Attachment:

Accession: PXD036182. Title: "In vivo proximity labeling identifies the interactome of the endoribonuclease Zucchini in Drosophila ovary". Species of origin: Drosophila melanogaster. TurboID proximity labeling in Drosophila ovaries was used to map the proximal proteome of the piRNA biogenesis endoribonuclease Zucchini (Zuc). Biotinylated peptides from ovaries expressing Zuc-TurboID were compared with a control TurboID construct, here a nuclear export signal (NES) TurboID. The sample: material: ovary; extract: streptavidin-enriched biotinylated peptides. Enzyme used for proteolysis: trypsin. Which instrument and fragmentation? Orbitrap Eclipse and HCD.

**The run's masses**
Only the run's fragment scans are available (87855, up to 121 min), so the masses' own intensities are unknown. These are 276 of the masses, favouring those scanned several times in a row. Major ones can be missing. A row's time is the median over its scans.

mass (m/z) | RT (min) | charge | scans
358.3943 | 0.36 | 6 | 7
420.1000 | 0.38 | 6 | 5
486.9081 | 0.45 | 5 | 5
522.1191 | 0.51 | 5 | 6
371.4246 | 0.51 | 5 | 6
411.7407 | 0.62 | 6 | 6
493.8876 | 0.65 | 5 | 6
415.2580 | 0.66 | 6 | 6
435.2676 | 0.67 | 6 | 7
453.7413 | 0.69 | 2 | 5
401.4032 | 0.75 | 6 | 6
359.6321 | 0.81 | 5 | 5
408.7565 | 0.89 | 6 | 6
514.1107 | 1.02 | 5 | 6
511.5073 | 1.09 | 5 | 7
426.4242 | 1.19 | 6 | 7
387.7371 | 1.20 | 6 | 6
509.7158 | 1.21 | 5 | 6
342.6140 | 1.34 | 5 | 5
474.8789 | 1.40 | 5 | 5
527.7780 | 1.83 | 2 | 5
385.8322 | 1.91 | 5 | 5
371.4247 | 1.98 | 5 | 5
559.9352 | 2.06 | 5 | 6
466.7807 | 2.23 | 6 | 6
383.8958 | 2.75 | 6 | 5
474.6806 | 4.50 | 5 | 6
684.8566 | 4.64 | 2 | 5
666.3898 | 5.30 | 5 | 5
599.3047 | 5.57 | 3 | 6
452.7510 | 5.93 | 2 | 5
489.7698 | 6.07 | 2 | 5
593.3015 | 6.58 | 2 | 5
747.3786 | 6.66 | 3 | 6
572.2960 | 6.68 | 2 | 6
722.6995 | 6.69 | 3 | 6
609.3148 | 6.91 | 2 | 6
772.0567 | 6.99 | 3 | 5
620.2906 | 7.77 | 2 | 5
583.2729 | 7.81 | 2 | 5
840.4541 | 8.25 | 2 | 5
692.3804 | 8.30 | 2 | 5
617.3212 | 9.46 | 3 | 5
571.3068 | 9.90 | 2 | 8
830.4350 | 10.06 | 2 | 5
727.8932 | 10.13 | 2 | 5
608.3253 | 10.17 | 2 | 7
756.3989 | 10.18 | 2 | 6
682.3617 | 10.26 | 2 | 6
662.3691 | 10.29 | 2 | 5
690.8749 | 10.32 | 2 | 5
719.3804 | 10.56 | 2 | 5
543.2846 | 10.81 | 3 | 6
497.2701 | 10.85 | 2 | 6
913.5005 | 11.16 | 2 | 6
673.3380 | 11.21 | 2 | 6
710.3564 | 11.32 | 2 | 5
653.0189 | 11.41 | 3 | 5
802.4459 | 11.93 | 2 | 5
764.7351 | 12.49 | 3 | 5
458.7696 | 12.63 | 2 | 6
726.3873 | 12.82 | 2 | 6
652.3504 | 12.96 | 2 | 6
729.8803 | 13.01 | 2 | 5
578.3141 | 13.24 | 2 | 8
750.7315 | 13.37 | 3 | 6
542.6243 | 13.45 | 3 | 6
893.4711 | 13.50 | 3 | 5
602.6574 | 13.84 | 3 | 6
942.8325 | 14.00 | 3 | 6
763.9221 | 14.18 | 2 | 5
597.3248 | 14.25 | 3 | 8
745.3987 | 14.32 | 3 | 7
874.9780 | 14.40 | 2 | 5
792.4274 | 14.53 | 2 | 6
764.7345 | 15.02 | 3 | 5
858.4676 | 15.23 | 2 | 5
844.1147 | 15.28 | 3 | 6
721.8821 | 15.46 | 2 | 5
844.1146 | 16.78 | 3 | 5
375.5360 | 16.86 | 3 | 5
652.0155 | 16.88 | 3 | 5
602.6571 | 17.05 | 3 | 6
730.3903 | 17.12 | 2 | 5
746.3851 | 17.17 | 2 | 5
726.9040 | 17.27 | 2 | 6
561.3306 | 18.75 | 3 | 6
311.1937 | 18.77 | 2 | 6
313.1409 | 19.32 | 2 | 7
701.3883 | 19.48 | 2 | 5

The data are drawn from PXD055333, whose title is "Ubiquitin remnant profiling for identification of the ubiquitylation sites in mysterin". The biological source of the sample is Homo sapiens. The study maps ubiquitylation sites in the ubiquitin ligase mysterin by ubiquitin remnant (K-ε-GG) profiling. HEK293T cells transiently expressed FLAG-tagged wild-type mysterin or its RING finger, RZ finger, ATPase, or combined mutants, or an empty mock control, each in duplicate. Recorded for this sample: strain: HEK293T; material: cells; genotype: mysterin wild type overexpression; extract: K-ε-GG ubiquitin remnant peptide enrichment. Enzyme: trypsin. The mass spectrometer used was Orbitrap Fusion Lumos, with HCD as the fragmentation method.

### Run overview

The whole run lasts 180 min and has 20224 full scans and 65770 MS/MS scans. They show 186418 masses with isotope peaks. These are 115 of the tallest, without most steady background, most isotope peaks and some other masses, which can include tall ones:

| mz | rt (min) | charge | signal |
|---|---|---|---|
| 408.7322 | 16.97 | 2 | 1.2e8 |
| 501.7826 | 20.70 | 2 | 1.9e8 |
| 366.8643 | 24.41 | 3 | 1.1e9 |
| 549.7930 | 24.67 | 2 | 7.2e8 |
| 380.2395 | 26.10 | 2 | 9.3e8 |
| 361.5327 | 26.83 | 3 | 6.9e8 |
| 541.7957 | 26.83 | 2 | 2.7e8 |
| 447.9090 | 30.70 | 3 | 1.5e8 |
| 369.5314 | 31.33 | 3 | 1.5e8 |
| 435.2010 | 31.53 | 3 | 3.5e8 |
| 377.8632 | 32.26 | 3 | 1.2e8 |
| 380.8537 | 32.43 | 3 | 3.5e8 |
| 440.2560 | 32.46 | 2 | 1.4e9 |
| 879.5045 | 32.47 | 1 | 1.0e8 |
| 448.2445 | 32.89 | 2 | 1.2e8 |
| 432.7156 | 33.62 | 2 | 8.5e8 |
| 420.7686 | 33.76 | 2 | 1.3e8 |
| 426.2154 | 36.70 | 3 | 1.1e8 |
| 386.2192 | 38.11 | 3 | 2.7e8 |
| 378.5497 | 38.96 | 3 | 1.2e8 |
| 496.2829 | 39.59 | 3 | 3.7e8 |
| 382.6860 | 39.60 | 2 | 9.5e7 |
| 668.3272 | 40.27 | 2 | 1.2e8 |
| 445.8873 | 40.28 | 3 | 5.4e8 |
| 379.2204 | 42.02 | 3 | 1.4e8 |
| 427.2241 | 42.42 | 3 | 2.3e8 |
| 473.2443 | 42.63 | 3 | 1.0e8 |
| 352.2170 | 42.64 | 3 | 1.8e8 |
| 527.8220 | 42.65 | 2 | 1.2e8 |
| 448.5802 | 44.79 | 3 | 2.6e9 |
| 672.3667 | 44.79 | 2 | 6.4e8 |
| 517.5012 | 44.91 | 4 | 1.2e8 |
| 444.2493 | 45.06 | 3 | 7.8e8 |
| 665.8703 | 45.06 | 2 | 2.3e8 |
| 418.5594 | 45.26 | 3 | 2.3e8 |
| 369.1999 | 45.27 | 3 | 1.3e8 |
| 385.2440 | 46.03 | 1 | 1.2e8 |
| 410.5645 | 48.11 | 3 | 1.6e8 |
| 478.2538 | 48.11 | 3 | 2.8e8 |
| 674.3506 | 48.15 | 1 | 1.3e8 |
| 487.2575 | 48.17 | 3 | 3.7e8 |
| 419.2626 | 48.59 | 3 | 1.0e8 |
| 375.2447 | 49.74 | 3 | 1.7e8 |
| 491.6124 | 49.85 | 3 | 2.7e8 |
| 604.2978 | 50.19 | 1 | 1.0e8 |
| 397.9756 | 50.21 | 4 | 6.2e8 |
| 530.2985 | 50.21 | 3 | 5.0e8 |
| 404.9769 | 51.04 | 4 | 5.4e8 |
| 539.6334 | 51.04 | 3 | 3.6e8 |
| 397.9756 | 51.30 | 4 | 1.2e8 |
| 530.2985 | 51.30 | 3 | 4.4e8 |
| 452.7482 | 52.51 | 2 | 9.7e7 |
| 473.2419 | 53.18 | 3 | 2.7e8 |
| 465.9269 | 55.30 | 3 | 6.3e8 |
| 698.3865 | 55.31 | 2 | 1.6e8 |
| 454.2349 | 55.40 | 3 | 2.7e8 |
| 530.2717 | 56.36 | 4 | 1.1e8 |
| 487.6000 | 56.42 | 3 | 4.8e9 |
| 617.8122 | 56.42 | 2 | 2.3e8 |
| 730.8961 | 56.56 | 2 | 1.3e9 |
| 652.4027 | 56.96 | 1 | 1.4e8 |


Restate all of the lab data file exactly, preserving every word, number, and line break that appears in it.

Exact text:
Accession: PXD036182. Title: "In vivo proximity labeling identifies the interactome of the endoribonuclease Zucchini in Drosophila ovary". Species of origin: Drosophila melanogaster. TurboID proximity labeling in Drosophila ovaries was used to map the proximal proteome of the piRNA biogenesis endoribonuclease Zucchini (Zuc). Biotinylated peptides from ovaries expressing Zuc-TurboID were compared with a control TurboID construct, here a nuclear export signal (NES) TurboID. The sample: material: ovary; extract: streptavidin-enriched biotinylated peptides. Enzyme used for proteolysis: trypsin. Which instrument and fragmentation? Orbitrap Eclipse and HCD.

**The run's masses**
Only the run's fragment scans are available (87855, up to 121 min), so the masses' own intensities are unknown. These are 276 of the masses, favouring those scanned several times in a row. Major ones can be missing. A row's time is the median over its scans.

mass (m/z) | RT (min) | charge | scans
358.3943 | 0.36 | 6 | 7
420.1000 | 0.38 | 6 | 5
486.9081 | 0.45 | 5 | 5
522.1191 | 0.51 | 5 | 6
371.4246 | 0.51 | 5 | 6
411.7407 | 0.62 | 6 | 6
493.8876 | 0.65 | 5 | 6
415.2580 | 0.66 | 6 | 6
435.2676 | 0.67 | 6 | 7
453.7413 | 0.69 | 2 | 5
401.4032 | 0.75 | 6 | 6
359.6321 | 0.81 | 5 | 5
408.7565 | 0.89 | 6 | 6
514.1107 | 1.02 | 5 | 6
511.5073 | 1.09 | 5 | 7
426.4242 | 1.19 | 6 | 7
387.7371 | 1.20 | 6 | 6
509.7158 | 1.21 | 5 | 6
342.6140 | 1.34 | 5 | 5
474.8789 | 1.40 | 5 | 5
527.7780 | 1.83 | 2 | 5
385.8322 | 1.91 | 5 | 5
371.4247 | 1.98 | 5 | 5
559.9352 | 2.06 | 5 | 6
466.7807 | 2.23 | 6 | 6
383.8958 | 2.75 | 6 | 5
474.6806 | 4.50 | 5 | 6
684.8566 | 4.64 | 2 | 5
666.3898 | 5.30 | 5 | 5
599.3047 | 5.57 | 3 | 6
452.7510 | 5.93 | 2 | 5
489.7698 | 6.07 | 2 | 5
593.3015 | 6.58 | 2 | 5
747.3786 | 6.66 | 3 | 6
572.2960 | 6.68 | 2 | 6
722.6995 | 6.69 | 3 | 6
609.3148 | 6.91 | 2 | 6
772.0567 | 6.99 | 3 | 5
620.2906 | 7.77 | 2 | 5
583.2729 | 7.81 | 2 | 5
840.4541 | 8.25 | 2 | 5
692.3804 | 8.30 | 2 | 5
617.3212 | 9.46 | 3 | 5
571.3068 | 9.90 | 2 | 8
830.4350 | 10.06 | 2 | 5
727.8932 | 10.13 | 2 | 5
608.3253 | 10.17 | 2 | 7
756.3989 | 10.18 | 2 | 6
682.3617 | 10.26 | 2 | 6
662.3691 | 10.29 | 2 | 5
690.8749 | 10.32 | 2 | 5
719.3804 | 10.56 | 2 | 5
543.2846 | 10.81 | 3 | 6
497.2701 | 10.85 | 2 | 6
913.5005 | 11.16 | 2 | 6
673.3380 | 11.21 | 2 | 6
710.3564 | 11.32 | 2 | 5
653.0189 | 11.41 | 3 | 5
802.4459 | 11.93 | 2 | 5
764.7351 | 12.49 | 3 | 5
458.7696 | 12.63 | 2 | 6
726.3873 | 12.82 | 2 | 6
652.3504 | 12.96 | 2 | 6
729.8803 | 13.01 | 2 | 5
578.3141 | 13.24 | 2 | 8
750.7315 | 13.37 | 3 | 6
542.6243 | 13.45 | 3 | 6
893.4711 | 13.50 | 3 | 5
602.6574 | 13.84 | 3 | 6
942.8325 | 14.00 | 3 | 6
763.9221 | 14.18 | 2 | 5
597.3248 | 14.25 | 3 | 8
745.3987 | 14.32 | 3 | 7
874.9780 | 14.40 | 2 | 5
792.4274 | 14.53 | 2 | 6
764.7345 | 15.02 | 3 | 5
858.4676 | 15.23 | 2 | 5
844.1147 | 15.28 | 3 | 6
721.8821 | 15.46 | 2 | 5
844.1146 | 16.78 | 3 | 5
375.5360 | 16.86 | 3 | 5
652.0155 | 16.88 | 3 | 5
602.6571 | 17.05 | 3 | 6
730.3903 | 17.12 | 2 | 5
746.3851 | 17.17 | 2 | 5
726.9040 | 17.27 | 2 | 6
561.3306 | 18.75 | 3 | 6
311.1937 | 18.77 | 2 | 6
313.1409 | 19.32 | 2 | 7
701.3883 | 19.48 | 2 | 5

The data are drawn from PXD055333, whose title is "Ubiquitin remnant profiling for identification of the ubiquitylation sites in mysterin". The biological source of the sample is Homo sapiens. The study maps ubiquitylation sites in the ubiquitin ligase mysterin by ubiquitin remnant (K-ε-GG) profiling. HEK293T cells transiently expressed FLAG-tagged wild-type mysterin or its RING finger, RZ finger, ATPase, or combined mutants, or an empty mock control, each in duplicate. Recorded for this sample: strain: HEK293T; material: cells; genotype: mysterin wild type overexpression; extract: K-ε-GG ubiquitin remnant peptide enrichment. Enzyme: trypsin. The mass spectrometer used was Orbitrap Fusion Lumos, with HCD as the fragmentation method.

### Run overview

The whole run lasts 180 min and has 20224 full scans and 65770 MS/MS scans. They show 186418 masses with isotope peaks. These are 115 of the tallest, without most steady background, most isotope peaks and some other masses, which can include tall ones:

| mz | rt (min) | charge | signal |
|---|---|---|---|
| 408.7322 | 16.97 | 2 | 1.2e8 |
| 501.7826 | 20.70 | 2 | 1.9e8 |
| 366.8643 | 24.41 | 3 | 1.1e9 |
| 549.7930 | 24.67 | 2 | 7.2e8 |
| 380.2395 | 26.10 | 2 | 9.3e8 |
| 361.5327 | 26.83 | 3 | 6.9e8 |
| 541.7957 | 26.83 | 2 | 2.7e8 |
| 447.9090 | 30.70 | 3 | 1.5e8 |
| 369.5314 | 31.33 | 3 | 1.5e8 |
| 435.2010 | 31.53 | 3 | 3.5e8 |
| 377.8632 | 32.26 | 3 | 1.2e8 |
| 380.8537 | 32.43 | 3 | 3.5e8 |
| 440.2560 | 32.46 | 2 | 1.4e9 |
| 879.5045 | 32.47 | 1 | 1.0e8 |
| 448.2445 | 32.89 | 2 | 1.2e8 |
| 432.7156 | 33.62 | 2 | 8.5e8 |
| 420.7686 | 33.76 | 2 | 1.3e8 |
| 426.2154 | 36.70 | 3 | 1.1e8 |
| 386.2192 | 38.11 | 3 | 2.7e8 |
| 378.5497 | 38.96 | 3 | 1.2e8 |
| 496.2829 | 39.59 | 3 | 3.7e8 |
| 382.6860 | 39.60 | 2 | 9.5e7 |
| 668.3272 | 40.27 | 2 | 1.2e8 |
| 445.8873 | 40.28 | 3 | 5.4e8 |
| 379.2204 | 42.02 | 3 | 1.4e8 |
| 427.2241 | 42.42 | 3 | 2.3e8 |
| 473.2443 | 42.63 | 3 | 1.0e8 |
| 352.2170 | 42.64 | 3 | 1.8e8 |
| 527.8220 | 42.65 | 2 | 1.2e8 |
| 448.5802 | 44.79 | 3 | 2.6e9 |
| 672.3667 | 44.79 | 2 | 6.4e8 |
| 517.5012 | 44.91 | 4 | 1.2e8 |
| 444.2493 | 45.06 | 3 | 7.8e8 |
| 665.8703 | 45.06 | 2 | 2.3e8 |
| 418.5594 | 45.26 | 3 | 2.3e8 |
| 369.1999 | 45.27 | 3 | 1.3e8 |
| 385.2440 | 46.03 | 1 | 1.2e8 |
| 410.5645 | 48.11 | 3 | 1.6e8 |
| 478.2538 | 48.11 | 3 | 2.8e8 |
| 674.3506 | 48.15 | 1 | 1.3e8 |
| 487.2575 | 48.17 | 3 | 3.7e8 |
| 419.2626 | 48.59 | 3 | 1.0e8 |
| 375.2447 | 49.74 | 3 | 1.7e8 |
| 491.6124 | 49.85 | 3 | 2.7e8 |
| 604.2978 | 50.19 | 1 | 1.0e8 |
| 397.9756 | 50.21 | 4 | 6.2e8 |
| 530.2985 | 50.21 | 3 | 5.0e8 |
| 404.9769 | 51.04 | 4 | 5.4e8 |
| 539.6334 | 51.04 | 3 | 3.6e8 |
| 397.9756 | 51.30 | 4 | 1.2e8 |
| 530.2985 | 51.30 | 3 | 4.4e8 |
| 452.7482 | 52.51 | 2 | 9.7e7 |
| 473.2419 | 53.18 | 3 | 2.7e8 |
| 465.9269 | 55.30 | 3 | 6.3e8 |
| 698.3865 | 55.31 | 2 | 1.6e8 |
| 454.2349 | 55.40 | 3 | 2.7e8 |
| 530.2717 | 56.36 | 4 | 1.1e8 |
| 487.6000 | 56.42 | 3 | 4.8e9 |
| 617.8122 | 56.42 | 2 | 2.3e8 |
| 730.8961 | 56.56 | 2 | 1.3e9 |
| 652.4027 | 56.96 | 1 | 1.4e8 |